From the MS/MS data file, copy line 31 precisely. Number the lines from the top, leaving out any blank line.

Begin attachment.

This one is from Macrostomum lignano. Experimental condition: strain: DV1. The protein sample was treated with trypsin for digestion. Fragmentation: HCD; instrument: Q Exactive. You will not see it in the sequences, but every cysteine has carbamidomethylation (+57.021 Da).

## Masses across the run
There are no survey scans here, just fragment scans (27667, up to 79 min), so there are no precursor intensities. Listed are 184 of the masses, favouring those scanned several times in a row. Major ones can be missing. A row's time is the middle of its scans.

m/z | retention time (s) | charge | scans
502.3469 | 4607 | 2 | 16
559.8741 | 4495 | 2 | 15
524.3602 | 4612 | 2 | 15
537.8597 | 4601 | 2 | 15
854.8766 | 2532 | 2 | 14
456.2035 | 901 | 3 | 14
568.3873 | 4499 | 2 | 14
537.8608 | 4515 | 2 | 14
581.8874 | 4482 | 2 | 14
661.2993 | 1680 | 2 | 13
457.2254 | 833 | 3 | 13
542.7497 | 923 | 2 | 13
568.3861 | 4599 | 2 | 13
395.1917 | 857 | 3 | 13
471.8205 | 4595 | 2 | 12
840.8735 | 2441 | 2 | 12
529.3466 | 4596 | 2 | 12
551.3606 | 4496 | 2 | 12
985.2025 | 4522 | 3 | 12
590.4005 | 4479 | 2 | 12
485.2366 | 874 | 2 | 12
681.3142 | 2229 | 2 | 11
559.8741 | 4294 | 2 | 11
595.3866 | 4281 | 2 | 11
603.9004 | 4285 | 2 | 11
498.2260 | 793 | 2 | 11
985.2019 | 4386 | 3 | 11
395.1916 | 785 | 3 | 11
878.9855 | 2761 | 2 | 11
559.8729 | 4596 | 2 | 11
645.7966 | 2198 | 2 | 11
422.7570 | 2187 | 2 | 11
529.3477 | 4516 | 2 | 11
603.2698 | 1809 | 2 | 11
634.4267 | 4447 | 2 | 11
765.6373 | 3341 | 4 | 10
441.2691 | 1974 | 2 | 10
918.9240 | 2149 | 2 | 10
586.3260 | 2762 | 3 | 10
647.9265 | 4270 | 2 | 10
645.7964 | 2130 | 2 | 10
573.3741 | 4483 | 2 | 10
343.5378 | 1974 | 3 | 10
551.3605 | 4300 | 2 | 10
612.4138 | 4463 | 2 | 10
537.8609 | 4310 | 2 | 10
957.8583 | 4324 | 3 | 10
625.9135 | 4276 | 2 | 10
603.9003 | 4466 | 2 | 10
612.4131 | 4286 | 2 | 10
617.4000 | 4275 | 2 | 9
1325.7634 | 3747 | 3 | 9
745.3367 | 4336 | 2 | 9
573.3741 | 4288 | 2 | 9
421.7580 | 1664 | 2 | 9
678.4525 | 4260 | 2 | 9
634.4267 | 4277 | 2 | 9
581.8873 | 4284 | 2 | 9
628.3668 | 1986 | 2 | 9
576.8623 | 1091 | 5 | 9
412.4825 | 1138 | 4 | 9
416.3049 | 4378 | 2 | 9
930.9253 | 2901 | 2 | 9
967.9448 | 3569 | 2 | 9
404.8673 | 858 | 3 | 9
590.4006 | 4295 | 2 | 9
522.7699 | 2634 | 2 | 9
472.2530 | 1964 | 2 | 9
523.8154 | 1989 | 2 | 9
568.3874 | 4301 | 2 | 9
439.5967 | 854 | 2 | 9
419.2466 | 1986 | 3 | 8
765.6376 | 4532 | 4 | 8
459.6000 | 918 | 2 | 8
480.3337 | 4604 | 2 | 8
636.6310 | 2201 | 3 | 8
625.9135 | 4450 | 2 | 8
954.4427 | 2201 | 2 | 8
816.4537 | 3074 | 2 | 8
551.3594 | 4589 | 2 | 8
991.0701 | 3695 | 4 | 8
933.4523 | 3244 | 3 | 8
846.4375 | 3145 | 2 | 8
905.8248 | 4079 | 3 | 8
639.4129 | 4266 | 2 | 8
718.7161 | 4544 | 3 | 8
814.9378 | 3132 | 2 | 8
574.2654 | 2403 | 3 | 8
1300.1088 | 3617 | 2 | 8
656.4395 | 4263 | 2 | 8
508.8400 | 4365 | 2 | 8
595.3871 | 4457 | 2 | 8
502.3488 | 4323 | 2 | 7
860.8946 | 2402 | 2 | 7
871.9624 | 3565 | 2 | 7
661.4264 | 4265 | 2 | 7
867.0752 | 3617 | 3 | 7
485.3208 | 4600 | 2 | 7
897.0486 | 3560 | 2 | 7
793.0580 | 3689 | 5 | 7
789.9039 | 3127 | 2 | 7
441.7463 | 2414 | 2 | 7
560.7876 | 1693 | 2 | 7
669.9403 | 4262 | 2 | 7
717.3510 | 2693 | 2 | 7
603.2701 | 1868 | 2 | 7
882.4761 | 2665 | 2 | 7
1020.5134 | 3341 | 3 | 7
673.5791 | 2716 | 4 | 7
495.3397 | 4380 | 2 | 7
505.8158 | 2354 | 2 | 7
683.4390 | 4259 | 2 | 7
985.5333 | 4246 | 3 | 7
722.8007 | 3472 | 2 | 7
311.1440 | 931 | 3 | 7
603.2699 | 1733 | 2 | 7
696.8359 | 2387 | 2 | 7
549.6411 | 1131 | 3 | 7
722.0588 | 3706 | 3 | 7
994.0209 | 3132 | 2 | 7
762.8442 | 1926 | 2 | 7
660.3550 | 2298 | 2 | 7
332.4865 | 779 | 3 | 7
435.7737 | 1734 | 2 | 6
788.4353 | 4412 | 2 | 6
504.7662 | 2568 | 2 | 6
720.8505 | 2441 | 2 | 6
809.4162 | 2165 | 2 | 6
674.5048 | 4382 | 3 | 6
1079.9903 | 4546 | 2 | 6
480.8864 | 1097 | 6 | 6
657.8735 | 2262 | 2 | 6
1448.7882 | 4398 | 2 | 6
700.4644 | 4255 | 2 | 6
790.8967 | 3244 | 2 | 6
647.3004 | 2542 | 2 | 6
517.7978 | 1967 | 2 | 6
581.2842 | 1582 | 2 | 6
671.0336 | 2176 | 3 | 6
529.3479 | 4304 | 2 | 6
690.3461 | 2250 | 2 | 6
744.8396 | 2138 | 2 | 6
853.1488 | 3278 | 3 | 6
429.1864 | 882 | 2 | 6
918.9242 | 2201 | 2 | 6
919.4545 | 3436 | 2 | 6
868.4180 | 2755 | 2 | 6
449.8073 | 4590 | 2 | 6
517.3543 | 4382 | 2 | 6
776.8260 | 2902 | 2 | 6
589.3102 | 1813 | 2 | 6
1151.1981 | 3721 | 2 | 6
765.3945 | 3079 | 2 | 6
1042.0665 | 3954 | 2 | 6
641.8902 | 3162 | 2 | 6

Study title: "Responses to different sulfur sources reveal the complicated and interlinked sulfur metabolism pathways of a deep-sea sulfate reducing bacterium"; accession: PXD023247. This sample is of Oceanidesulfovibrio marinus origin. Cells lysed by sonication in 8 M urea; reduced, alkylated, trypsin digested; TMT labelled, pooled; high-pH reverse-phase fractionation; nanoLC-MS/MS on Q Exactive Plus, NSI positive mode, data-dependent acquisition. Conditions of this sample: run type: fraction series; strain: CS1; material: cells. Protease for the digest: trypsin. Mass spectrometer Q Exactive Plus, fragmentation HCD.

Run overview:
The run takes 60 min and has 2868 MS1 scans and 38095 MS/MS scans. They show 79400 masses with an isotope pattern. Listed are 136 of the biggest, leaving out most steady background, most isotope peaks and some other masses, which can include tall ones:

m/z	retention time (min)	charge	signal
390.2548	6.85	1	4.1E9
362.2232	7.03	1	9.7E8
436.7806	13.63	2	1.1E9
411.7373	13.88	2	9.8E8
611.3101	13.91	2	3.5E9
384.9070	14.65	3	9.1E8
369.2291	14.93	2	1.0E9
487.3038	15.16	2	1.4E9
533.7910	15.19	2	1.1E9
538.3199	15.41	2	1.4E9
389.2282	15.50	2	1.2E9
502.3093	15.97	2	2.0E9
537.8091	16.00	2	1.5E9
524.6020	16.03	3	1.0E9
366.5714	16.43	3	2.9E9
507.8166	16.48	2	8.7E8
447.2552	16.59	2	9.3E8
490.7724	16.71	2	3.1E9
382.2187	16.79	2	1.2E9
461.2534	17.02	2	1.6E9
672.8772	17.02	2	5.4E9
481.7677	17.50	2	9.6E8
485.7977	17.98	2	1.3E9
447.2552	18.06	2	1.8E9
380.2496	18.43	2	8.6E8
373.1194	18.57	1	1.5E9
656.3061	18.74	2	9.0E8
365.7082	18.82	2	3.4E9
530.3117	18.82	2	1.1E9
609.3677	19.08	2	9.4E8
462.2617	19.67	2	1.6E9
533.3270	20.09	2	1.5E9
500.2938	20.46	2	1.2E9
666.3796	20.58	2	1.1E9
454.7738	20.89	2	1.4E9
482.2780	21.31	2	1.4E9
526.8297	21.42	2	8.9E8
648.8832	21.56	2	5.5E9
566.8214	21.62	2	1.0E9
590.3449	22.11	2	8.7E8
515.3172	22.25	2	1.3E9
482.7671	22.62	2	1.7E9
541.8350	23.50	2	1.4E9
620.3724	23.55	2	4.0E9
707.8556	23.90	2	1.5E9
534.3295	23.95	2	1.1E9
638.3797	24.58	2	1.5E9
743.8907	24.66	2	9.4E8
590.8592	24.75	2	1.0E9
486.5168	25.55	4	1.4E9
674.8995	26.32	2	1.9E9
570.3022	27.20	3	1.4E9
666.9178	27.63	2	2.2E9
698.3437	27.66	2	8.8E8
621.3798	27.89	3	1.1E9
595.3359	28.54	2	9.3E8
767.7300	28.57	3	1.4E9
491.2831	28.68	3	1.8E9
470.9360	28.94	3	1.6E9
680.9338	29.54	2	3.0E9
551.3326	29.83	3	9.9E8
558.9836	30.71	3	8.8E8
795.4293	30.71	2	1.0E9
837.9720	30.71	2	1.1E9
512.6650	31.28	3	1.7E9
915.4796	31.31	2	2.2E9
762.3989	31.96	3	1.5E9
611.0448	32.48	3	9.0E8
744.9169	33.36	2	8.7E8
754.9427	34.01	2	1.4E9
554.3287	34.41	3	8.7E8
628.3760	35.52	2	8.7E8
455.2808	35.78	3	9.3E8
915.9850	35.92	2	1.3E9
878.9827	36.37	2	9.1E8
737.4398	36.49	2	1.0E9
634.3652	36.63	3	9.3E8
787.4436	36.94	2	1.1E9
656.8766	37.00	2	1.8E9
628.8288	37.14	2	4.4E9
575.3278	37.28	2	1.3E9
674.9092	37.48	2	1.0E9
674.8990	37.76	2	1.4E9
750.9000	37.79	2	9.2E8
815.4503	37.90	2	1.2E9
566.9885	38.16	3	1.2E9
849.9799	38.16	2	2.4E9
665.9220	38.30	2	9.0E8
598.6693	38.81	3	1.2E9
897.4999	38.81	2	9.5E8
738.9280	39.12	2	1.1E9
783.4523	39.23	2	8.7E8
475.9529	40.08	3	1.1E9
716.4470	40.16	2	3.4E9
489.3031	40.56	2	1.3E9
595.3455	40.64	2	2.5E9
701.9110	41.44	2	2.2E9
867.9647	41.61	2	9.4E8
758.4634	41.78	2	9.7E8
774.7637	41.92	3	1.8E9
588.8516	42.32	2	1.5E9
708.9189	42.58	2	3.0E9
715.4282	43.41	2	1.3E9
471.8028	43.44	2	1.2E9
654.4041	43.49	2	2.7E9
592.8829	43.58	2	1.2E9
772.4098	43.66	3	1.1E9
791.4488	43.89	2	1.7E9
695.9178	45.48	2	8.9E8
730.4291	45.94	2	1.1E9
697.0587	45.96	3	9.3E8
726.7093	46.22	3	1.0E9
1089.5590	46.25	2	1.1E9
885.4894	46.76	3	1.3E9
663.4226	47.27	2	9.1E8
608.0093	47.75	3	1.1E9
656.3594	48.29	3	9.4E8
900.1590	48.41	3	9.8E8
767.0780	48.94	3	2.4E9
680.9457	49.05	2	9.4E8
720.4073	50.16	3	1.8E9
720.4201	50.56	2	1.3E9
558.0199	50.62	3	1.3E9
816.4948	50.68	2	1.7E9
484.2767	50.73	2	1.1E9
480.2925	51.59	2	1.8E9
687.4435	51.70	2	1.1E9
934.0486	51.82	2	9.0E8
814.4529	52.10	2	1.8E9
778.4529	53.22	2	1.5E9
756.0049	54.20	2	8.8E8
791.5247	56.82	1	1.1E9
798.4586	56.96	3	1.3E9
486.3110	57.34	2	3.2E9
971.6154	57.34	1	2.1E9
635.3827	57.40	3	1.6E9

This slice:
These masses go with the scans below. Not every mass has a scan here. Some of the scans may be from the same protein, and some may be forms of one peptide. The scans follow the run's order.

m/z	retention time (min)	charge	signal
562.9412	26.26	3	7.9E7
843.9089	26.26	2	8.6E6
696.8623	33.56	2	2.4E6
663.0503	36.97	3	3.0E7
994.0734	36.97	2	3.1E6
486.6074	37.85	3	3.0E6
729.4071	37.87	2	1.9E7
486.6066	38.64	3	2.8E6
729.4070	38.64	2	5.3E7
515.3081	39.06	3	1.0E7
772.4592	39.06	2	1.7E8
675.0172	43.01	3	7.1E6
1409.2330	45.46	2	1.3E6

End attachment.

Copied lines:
985.2019 | 4386 | 3 | 11